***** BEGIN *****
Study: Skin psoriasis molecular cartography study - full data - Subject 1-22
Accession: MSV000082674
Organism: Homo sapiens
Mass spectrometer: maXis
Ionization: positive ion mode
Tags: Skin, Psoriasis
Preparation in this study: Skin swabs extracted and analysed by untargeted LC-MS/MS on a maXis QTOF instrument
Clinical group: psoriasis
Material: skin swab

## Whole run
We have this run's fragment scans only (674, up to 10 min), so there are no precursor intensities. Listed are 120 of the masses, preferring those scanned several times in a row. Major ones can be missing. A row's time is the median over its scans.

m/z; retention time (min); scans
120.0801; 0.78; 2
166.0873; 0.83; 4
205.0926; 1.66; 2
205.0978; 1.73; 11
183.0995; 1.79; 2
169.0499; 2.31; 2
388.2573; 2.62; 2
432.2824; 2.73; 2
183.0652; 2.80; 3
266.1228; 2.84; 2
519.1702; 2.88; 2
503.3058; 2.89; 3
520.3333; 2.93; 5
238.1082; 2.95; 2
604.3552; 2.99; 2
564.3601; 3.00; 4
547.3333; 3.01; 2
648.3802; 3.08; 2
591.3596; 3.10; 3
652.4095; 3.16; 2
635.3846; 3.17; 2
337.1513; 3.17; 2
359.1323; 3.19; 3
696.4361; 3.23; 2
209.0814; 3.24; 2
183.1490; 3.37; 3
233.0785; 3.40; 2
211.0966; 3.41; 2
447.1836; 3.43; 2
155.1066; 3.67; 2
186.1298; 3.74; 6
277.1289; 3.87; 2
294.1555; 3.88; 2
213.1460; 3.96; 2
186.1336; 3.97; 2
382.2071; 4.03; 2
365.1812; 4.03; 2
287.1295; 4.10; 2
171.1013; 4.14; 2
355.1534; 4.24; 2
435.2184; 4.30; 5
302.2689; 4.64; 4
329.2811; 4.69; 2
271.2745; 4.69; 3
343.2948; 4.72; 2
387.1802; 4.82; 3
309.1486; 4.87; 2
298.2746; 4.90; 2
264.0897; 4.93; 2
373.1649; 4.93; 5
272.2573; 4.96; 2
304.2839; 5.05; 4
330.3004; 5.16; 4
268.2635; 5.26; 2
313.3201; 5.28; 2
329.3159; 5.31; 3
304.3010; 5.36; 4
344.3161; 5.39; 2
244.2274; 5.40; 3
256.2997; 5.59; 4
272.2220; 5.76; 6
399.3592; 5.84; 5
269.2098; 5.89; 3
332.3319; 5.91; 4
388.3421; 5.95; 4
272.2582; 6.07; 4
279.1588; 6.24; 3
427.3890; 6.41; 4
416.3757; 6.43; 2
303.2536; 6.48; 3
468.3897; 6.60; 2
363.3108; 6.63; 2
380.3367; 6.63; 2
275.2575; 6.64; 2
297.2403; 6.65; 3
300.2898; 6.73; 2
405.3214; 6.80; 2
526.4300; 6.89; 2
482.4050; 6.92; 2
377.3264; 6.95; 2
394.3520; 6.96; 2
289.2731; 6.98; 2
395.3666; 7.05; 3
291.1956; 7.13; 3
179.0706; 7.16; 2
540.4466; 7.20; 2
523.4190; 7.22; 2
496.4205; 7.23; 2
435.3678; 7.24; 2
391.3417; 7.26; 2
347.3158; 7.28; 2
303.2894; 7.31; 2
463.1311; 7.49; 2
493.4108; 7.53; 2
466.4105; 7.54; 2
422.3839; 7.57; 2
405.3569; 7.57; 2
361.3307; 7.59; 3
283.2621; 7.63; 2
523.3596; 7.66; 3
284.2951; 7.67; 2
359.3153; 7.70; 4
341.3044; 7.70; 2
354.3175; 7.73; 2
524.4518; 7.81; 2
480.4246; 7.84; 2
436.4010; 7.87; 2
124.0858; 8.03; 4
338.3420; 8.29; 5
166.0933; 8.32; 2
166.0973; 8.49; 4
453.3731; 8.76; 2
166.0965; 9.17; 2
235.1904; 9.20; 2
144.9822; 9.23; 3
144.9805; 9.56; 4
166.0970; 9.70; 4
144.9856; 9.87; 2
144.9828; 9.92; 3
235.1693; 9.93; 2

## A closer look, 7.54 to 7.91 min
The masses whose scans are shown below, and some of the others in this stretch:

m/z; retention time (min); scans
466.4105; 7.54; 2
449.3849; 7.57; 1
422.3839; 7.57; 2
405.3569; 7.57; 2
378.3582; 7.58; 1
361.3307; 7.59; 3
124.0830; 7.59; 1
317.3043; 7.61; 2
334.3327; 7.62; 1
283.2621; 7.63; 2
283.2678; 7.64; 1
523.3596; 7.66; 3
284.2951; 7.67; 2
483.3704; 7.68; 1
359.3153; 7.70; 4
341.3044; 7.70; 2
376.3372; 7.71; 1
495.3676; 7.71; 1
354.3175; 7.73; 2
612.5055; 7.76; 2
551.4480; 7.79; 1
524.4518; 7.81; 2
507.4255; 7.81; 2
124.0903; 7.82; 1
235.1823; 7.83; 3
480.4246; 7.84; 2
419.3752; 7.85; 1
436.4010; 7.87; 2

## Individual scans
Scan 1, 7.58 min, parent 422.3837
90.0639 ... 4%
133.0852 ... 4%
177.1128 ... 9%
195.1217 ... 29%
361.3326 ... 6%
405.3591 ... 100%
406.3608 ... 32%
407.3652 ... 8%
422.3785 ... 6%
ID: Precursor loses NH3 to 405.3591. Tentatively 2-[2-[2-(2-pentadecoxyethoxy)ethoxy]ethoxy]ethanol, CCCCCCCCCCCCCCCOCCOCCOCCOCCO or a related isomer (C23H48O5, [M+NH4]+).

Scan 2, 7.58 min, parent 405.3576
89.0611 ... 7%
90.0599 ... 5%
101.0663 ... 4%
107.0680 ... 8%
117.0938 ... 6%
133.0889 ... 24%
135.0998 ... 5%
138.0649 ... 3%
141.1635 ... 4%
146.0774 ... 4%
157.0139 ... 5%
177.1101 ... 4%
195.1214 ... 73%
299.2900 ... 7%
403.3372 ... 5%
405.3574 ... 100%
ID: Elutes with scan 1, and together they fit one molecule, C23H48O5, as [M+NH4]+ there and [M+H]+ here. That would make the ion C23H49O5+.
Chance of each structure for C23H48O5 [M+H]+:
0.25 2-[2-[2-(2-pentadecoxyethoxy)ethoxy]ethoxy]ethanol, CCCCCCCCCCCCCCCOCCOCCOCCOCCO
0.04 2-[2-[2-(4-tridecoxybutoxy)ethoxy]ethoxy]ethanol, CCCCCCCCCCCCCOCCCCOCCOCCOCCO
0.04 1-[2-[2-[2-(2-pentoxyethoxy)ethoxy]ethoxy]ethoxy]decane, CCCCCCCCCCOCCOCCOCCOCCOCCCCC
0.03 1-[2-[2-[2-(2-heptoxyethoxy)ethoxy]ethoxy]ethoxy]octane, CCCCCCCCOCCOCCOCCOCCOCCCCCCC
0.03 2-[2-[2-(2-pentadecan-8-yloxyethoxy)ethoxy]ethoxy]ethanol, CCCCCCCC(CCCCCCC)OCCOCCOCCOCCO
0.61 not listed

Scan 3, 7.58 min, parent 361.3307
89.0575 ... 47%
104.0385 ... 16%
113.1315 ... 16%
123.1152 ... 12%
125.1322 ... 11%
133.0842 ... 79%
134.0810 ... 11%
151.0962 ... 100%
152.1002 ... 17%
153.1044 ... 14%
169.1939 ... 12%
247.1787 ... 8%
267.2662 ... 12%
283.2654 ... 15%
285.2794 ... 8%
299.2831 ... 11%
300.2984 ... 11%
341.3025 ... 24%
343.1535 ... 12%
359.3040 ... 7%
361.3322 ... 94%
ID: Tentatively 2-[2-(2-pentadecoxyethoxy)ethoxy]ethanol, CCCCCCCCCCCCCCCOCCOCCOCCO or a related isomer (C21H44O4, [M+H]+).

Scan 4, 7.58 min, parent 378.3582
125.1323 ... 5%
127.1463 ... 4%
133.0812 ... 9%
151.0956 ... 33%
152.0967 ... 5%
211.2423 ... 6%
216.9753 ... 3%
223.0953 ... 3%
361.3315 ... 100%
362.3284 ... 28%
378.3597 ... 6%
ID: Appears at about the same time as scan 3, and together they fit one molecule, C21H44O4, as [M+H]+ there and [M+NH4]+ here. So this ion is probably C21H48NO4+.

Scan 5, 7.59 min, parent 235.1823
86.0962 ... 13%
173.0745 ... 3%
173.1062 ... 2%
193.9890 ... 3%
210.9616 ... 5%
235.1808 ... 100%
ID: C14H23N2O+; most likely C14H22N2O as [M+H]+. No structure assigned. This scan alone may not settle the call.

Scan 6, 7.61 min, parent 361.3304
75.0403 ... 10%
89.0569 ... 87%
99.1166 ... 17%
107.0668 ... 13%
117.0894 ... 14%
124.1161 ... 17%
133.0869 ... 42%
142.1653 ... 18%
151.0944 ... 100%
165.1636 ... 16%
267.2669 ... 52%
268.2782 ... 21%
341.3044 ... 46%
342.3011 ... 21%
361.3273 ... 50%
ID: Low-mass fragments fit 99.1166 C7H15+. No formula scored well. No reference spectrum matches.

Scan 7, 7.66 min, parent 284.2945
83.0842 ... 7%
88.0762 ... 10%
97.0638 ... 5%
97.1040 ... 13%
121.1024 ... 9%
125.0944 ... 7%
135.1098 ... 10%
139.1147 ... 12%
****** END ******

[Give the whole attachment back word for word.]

Study: Skin psoriasis molecular cartography study - full data - Subject 1-22
Accession: MSV000082674
Organism: Homo sapiens
Mass spectrometer: maXis
Ionization: positive ion mode
Tags: Skin, Psoriasis
Preparation in this study: Skin swabs extracted and analysed by untargeted LC-MS/MS on a maXis QTOF instrument
Clinical group: psoriasis
Material: skin swab

## Whole run
We have this run's fragment scans only (674, up to 10 min), so there are no precursor intensities. Listed are 120 of the masses, preferring those scanned several times in a row. Major ones can be missing. A row's time is the median over its scans.

m/z; retention time (min); scans
120.0801; 0.78; 2
166.0873; 0.83; 4
205.0926; 1.66; 2
205.0978; 1.73; 11
183.0995; 1.79; 2
169.0499; 2.31; 2
388.2573; 2.62; 2
432.2824; 2.73; 2
183.0652; 2.80; 3
266.1228; 2.84; 2
519.1702; 2.88; 2
503.3058; 2.89; 3
520.3333; 2.93; 5
238.1082; 2.95; 2
604.3552; 2.99; 2
564.3601; 3.00; 4
547.3333; 3.01; 2
648.3802; 3.08; 2
591.3596; 3.10; 3
652.4095; 3.16; 2
635.3846; 3.17; 2
337.1513; 3.17; 2
359.1323; 3.19; 3
696.4361; 3.23; 2
209.0814; 3.24; 2
183.1490; 3.37; 3
233.0785; 3.40; 2
211.0966; 3.41; 2
447.1836; 3.43; 2
155.1066; 3.67; 2
186.1298; 3.74; 6
277.1289; 3.87; 2
294.1555; 3.88; 2
213.1460; 3.96; 2
186.1336; 3.97; 2
382.2071; 4.03; 2
365.1812; 4.03; 2
287.1295; 4.10; 2
171.1013; 4.14; 2
355.1534; 4.24; 2
435.2184; 4.30; 5
302.2689; 4.64; 4
329.2811; 4.69; 2
271.2745; 4.69; 3
343.2948; 4.72; 2
387.1802; 4.82; 3
309.1486; 4.87; 2
298.2746; 4.90; 2
264.0897; 4.93; 2
373.1649; 4.93; 5
272.2573; 4.96; 2
304.2839; 5.05; 4
330.3004; 5.16; 4
268.2635; 5.26; 2
313.3201; 5.28; 2
329.3159; 5.31; 3
304.3010; 5.36; 4
344.3161; 5.39; 2
244.2274; 5.40; 3
256.2997; 5.59; 4
272.2220; 5.76; 6
399.3592; 5.84; 5
269.2098; 5.89; 3
332.3319; 5.91; 4
388.3421; 5.95; 4
272.2582; 6.07; 4
279.1588; 6.24; 3
427.3890; 6.41; 4
416.3757; 6.43; 2
303.2536; 6.48; 3
468.3897; 6.60; 2
363.3108; 6.63; 2
380.3367; 6.63; 2
275.2575; 6.64; 2
297.2403; 6.65; 3
300.2898; 6.73; 2
405.3214; 6.80; 2
526.4300; 6.89; 2
482.4050; 6.92; 2
377.3264; 6.95; 2
394.3520; 6.96; 2
289.2731; 6.98; 2
395.3666; 7.05; 3
291.1956; 7.13; 3
179.0706; 7.16; 2
540.4466; 7.20; 2
523.4190; 7.22; 2
496.4205; 7.23; 2
435.3678; 7.24; 2
391.3417; 7.26; 2
347.3158; 7.28; 2
303.2894; 7.31; 2
463.1311; 7.49; 2
493.4108; 7.53; 2
466.4105; 7.54; 2
422.3839; 7.57; 2
405.3569; 7.57; 2
361.3307; 7.59; 3
283.2621; 7.63; 2
523.3596; 7.66; 3
284.2951; 7.67; 2
359.3153; 7.70; 4
341.3044; 7.70; 2
354.3175; 7.73; 2
524.4518; 7.81; 2
480.4246; 7.84; 2
436.4010; 7.87; 2
124.0858; 8.03; 4
338.3420; 8.29; 5
166.0933; 8.32; 2
166.0973; 8.49; 4
453.3731; 8.76; 2
166.0965; 9.17; 2
235.1904; 9.20; 2
144.9822; 9.23; 3
144.9805; 9.56; 4
166.0970; 9.70; 4
144.9856; 9.87; 2
144.9828; 9.92; 3
235.1693; 9.93; 2

## A closer look, 7.54 to 7.91 min
The masses whose scans are shown below, and some of the others in this stretch:

m/z; retention time (min); scans
466.4105; 7.54; 2
449.3849; 7.57; 1
422.3839; 7.57; 2
405.3569; 7.57; 2
378.3582; 7.58; 1
361.3307; 7.59; 3
124.0830; 7.59; 1
317.3043; 7.61; 2
334.3327; 7.62; 1
283.2621; 7.63; 2
283.2678; 7.64; 1
523.3596; 7.66; 3
284.2951; 7.67; 2
483.3704; 7.68; 1
359.3153; 7.70; 4
341.3044; 7.70; 2
376.3372; 7.71; 1
495.3676; 7.71; 1
354.3175; 7.73; 2
612.5055; 7.76; 2
551.4480; 7.79; 1
524.4518; 7.81; 2
507.4255; 7.81; 2
124.0903; 7.82; 1
235.1823; 7.83; 3
480.4246; 7.84; 2
419.3752; 7.85; 1
436.4010; 7.87; 2

## Individual scans
Scan 1, 7.58 min, parent 422.3837
90.0639 ... 4%
133.0852 ... 4%
177.1128 ... 9%
195.1217 ... 29%
361.3326 ... 6%
405.3591 ... 100%
406.3608 ... 32%
407.3652 ... 8%
422.3785 ... 6%
ID: Precursor loses NH3 to 405.3591. Tentatively 2-[2-[2-(2-pentadecoxyethoxy)ethoxy]ethoxy]ethanol, CCCCCCCCCCCCCCCOCCOCCOCCOCCO or a related isomer (C23H48O5, [M+NH4]+).

Scan 2, 7.58 min, parent 405.3576
89.0611 ... 7%
90.0599 ... 5%
101.0663 ... 4%
107.0680 ... 8%
117.0938 ... 6%
133.0889 ... 24%
135.0998 ... 5%
138.0649 ... 3%
141.1635 ... 4%
146.0774 ... 4%
157.0139 ... 5%
177.1101 ... 4%
195.1214 ... 73%
299.2900 ... 7%
403.3372 ... 5%
405.3574 ... 100%
ID: Elutes with scan 1, and together they fit one molecule, C23H48O5, as [M+NH4]+ there and [M+H]+ here. That would make the ion C23H49O5+.
Chance of each structure for C23H48O5 [M+H]+:
0.25 2-[2-[2-(2-pentadecoxyethoxy)ethoxy]ethoxy]ethanol, CCCCCCCCCCCCCCCOCCOCCOCCOCCO
0.04 2-[2-[2-(4-tridecoxybutoxy)ethoxy]ethoxy]ethanol, CCCCCCCCCCCCCOCCCCOCCOCCOCCO
0.04 1-[2-[2-[2-(2-pentoxyethoxy)ethoxy]ethoxy]ethoxy]decane, CCCCCCCCCCOCCOCCOCCOCCOCCCCC
0.03 1-[2-[2-[2-(2-heptoxyethoxy)ethoxy]ethoxy]ethoxy]octane, CCCCCCCCOCCOCCOCCOCCOCCCCCCC
0.03 2-[2-[2-(2-pentadecan-8-yloxyethoxy)ethoxy]ethoxy]ethanol, CCCCCCCC(CCCCCCC)OCCOCCOCCOCCO
0.61 not listed

Scan 3, 7.58 min, parent 361.3307
89.0575 ... 47%
104.0385 ... 16%
113.1315 ... 16%
123.1152 ... 12%
125.1322 ... 11%
133.0842 ... 79%
134.0810 ... 11%
151.0962 ... 100%
152.1002 ... 17%
153.1044 ... 14%
169.1939 ... 12%
247.1787 ... 8%
267.2662 ... 12%
283.2654 ... 15%
285.2794 ... 8%
299.2831 ... 11%
300.2984 ... 11%
341.3025 ... 24%
343.1535 ... 12%
359.3040 ... 7%
361.3322 ... 94%
ID: Tentatively 2-[2-(2-pentadecoxyethoxy)ethoxy]ethanol, CCCCCCCCCCCCCCCOCCOCCOCCO or a related isomer (C21H44O4, [M+H]+).

Scan 4, 7.58 min, parent 378.3582
125.1323 ... 5%
127.1463 ... 4%
133.0812 ... 9%
151.0956 ... 33%
152.0967 ... 5%
211.2423 ... 6%
216.9753 ... 3%
223.0953 ... 3%
361.3315 ... 100%
362.3284 ... 28%
378.3597 ... 6%
ID: Appears at about the same time as scan 3, and together they fit one molecule, C21H44O4, as [M+H]+ there and [M+NH4]+ here. So this ion is probably C21H48NO4+.

Scan 5, 7.59 min, parent 235.1823
86.0962 ... 13%
173.0745 ... 3%
173.1062 ... 2%
193.9890 ... 3%
210.9616 ... 5%
235.1808 ... 100%
ID: C14H23N2O+; most likely C14H22N2O as [M+H]+. No structure assigned. This scan alone may not settle the call.

Scan 6, 7.61 min, parent 361.3304
75.0403 ... 10%
89.0569 ... 87%
99.1166 ... 17%
107.0668 ... 13%
117.0894 ... 14%
124.1161 ... 17%
133.0869 ... 42%
142.1653 ... 18%
151.0944 ... 100%
165.1636 ... 16%
267.2669 ... 52%
268.2782 ... 21%
341.3044 ... 46%
342.3011 ... 21%
361.3273 ... 50%
ID: Low-mass fragments fit 99.1166 C7H15+. No formula scored well. No reference spectrum matches.

Scan 7, 7.66 min, parent 284.2945
83.0842 ... 7%
88.0762 ... 10%
97.0638 ... 5%
97.1040 ... 13%
121.1024 ... 9%
125.0944 ... 7%
135.1098 ... 10%
139.1147 ... 12%